Where Have Our Plants and Animals Gone?
Subject: Science Duration: 45 Minutes Location: Classroom Key Vocabulary: Organism, population, extinction Related Activities: What Extinct or Endangered Species Am I?; And Then There Were None Florida Sunshine State Standards: SC.G.1.2
Objectives. Students will be able to: a) discuss some of the problems that wild animals and plants face from humans, b) list examples of how personal feelings and beliefs can affect situa- tions involving wild organisms, and c) make decisions about a value-related plant/animal issue.
Blackline master - “What’s Hap-
Method. Students will analyze a hypothetical situation relat- ing to habitat destruction in the Everglades environment using a pencil and paper activity.
Background. South Florida’s national parks are home to fourteen endangered animal species, and additional endangered species live in areas surrounding the parks. The National Park Service works to prevent the extinction of these animals by preserving their habitat. Rangers try to learn more about these creatures through scientific study. Humans are the major cause of habitat destruction to the Everglades/ South Florida environment. Students need to become aware of our influence on this unique environment. For more information on endangered species, see the “Natural History” section.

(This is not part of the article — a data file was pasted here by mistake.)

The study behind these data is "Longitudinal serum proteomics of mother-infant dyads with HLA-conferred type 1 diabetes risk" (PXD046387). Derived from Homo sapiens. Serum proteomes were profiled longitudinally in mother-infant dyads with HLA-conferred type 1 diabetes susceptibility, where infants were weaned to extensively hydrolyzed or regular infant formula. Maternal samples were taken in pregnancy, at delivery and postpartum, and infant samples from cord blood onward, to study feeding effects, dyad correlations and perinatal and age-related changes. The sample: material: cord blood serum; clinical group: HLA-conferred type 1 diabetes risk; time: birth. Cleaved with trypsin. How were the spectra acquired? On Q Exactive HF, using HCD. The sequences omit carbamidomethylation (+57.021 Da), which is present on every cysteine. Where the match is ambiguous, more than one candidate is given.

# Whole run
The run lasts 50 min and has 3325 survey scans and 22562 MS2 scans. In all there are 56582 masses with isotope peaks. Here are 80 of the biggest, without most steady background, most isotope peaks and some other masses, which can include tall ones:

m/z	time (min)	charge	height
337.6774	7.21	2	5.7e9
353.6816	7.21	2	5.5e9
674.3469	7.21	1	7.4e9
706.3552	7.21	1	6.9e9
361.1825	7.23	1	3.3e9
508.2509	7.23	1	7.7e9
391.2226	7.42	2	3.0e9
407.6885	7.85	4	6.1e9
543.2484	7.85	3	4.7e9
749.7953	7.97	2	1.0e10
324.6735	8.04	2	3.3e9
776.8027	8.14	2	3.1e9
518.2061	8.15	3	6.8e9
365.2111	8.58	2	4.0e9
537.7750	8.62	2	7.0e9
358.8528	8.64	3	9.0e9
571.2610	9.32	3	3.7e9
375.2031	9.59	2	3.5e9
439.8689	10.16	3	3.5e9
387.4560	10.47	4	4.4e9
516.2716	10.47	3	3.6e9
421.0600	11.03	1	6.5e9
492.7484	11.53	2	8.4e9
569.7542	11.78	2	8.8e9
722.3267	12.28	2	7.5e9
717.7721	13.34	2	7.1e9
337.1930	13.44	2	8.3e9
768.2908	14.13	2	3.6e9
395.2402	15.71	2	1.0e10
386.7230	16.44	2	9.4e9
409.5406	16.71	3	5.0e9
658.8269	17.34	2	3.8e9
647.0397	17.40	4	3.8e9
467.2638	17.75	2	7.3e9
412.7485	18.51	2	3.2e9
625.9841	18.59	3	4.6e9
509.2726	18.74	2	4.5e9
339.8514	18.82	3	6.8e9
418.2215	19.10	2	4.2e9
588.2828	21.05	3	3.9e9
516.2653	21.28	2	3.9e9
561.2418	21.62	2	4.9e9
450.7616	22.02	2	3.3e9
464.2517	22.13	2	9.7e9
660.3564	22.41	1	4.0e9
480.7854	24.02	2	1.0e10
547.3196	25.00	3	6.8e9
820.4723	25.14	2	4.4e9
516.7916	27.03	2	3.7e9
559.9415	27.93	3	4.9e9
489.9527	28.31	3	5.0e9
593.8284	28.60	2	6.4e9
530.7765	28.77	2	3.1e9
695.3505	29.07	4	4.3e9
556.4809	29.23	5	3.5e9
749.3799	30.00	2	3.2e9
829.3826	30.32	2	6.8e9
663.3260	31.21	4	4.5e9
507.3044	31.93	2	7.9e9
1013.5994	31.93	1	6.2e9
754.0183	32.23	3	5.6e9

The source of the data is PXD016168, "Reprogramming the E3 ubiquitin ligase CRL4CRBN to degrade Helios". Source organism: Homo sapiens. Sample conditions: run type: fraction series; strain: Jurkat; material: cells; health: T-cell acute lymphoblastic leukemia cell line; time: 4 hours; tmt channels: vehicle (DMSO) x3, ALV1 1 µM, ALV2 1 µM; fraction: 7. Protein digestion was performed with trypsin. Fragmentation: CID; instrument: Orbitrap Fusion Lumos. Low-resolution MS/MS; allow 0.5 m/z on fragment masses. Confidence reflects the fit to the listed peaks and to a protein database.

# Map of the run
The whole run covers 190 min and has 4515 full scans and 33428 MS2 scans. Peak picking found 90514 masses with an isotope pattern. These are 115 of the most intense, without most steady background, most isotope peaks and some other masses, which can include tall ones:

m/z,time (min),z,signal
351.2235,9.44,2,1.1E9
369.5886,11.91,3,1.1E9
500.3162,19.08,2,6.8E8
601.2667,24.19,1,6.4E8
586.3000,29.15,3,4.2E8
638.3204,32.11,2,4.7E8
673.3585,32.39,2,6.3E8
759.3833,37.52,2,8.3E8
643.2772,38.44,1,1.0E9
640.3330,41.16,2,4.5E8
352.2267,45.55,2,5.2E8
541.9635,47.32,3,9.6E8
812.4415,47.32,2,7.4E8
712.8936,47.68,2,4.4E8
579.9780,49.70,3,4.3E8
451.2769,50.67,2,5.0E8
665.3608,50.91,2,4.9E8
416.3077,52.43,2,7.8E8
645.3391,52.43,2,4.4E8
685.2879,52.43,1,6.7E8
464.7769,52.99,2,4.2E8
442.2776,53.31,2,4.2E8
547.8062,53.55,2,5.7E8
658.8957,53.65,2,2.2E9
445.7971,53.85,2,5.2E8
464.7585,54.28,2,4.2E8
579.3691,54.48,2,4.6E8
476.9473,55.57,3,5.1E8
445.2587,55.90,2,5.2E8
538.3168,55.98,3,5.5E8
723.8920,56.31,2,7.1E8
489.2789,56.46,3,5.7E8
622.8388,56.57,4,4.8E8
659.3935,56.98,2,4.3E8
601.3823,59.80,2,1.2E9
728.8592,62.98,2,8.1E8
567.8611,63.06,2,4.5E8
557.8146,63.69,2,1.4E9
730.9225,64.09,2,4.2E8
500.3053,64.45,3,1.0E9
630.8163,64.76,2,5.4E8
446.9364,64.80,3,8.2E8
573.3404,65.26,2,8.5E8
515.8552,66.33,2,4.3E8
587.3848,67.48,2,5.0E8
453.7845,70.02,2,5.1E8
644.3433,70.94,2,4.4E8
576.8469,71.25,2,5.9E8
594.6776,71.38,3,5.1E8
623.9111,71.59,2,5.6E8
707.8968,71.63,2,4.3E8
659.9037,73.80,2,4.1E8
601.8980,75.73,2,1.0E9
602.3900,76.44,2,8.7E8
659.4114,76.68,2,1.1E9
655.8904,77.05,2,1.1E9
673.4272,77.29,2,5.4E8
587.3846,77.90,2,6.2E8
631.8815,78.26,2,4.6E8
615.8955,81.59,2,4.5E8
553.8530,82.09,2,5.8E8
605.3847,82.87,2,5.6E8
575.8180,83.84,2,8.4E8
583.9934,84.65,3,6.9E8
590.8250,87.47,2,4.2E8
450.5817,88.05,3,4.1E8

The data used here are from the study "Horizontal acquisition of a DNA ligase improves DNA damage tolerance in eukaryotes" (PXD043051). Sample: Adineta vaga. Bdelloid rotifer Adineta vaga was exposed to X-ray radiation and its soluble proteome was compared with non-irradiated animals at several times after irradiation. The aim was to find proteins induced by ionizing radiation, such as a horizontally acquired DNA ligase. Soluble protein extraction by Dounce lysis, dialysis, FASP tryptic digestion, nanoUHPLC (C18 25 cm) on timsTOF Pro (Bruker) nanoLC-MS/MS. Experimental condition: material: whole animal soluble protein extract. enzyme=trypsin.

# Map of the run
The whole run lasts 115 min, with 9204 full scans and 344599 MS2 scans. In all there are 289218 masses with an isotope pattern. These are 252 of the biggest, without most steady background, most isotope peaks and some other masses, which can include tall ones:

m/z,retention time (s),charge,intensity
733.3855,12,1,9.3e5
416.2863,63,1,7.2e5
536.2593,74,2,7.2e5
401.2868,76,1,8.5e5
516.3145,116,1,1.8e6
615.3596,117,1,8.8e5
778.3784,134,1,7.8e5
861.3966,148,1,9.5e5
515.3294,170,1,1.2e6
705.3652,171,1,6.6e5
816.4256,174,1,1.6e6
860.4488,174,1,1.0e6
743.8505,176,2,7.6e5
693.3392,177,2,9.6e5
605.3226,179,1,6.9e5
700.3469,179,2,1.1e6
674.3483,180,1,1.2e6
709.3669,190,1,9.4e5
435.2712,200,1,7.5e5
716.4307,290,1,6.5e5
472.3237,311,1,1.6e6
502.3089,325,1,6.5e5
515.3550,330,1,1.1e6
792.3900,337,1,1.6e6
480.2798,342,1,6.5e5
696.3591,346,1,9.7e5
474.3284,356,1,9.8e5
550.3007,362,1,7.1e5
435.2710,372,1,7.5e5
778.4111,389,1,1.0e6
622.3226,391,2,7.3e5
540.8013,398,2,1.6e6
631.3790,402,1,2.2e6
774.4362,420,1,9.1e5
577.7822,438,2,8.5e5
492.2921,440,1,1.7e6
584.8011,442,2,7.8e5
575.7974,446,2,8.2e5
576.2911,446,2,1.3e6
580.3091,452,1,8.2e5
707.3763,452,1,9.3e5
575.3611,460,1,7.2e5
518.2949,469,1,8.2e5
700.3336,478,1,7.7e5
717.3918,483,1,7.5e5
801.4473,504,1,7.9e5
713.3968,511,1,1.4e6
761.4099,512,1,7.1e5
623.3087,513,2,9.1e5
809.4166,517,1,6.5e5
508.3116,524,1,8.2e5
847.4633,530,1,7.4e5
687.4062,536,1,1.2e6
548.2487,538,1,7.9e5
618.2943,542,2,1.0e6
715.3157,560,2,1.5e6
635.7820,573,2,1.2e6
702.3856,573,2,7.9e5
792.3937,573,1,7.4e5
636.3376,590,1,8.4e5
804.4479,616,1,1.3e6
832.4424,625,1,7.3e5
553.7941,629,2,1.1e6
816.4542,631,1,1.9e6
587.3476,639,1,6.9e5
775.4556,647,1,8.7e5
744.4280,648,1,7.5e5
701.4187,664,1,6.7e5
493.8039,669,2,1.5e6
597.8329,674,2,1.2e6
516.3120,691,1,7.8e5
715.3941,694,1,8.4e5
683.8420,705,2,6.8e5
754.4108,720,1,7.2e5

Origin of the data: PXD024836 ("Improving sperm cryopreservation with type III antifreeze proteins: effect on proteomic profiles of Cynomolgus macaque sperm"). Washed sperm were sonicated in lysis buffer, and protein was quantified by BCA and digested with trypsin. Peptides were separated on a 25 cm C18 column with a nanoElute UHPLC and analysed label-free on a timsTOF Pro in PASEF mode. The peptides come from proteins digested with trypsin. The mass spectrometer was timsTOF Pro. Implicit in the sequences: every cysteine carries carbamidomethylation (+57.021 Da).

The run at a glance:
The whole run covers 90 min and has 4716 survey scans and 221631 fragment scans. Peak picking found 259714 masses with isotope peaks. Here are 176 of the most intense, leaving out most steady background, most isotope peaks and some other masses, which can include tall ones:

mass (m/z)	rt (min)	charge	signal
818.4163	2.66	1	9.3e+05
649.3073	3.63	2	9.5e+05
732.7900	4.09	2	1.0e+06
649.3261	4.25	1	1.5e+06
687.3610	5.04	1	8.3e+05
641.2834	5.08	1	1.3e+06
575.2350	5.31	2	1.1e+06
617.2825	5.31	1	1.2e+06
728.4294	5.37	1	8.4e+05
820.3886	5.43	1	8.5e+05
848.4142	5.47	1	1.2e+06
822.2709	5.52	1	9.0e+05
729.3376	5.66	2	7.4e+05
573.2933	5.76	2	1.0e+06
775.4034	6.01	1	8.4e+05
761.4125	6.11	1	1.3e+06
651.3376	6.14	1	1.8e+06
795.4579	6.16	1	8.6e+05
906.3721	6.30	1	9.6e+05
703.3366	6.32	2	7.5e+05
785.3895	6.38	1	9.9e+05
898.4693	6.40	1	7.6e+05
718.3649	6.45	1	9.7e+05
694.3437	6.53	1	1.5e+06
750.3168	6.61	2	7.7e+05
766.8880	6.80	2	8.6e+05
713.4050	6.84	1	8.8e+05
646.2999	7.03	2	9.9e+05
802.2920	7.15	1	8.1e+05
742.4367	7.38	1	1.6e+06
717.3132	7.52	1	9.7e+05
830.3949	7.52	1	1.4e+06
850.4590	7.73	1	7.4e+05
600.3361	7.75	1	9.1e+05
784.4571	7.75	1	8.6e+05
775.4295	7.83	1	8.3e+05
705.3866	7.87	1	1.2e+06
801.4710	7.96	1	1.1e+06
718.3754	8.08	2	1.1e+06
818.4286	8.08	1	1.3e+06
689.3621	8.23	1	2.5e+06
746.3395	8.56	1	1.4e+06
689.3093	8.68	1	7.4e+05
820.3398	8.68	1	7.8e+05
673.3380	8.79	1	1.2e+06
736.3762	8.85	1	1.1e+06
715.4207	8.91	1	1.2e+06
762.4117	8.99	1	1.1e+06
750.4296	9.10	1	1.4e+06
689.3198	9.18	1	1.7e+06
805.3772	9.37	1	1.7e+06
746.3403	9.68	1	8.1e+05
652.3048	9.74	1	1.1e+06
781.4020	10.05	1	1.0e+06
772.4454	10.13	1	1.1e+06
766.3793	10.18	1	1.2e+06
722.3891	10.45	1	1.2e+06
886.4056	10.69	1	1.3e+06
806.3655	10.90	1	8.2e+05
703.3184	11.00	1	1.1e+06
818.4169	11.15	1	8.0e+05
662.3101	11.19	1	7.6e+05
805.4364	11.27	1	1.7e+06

Divide the class into groups of 2 - 3 students.
Distribute one copy of the blackline master to each group of students.
Ask each group to analyze the situation described, and answer the questions on the blackline master.
Discuss each group’s findings with the rest of the class. What populations are most affected by this develop- ment? Least affected? How do you know? Would you expect any organisms to become extinct as a result of this development? Which ones? Why do you think they might? Humans interfere with organisms and populations of plants and animals in order to improve their own lives. What guidelines would you recom- mend when it comes to using the environment?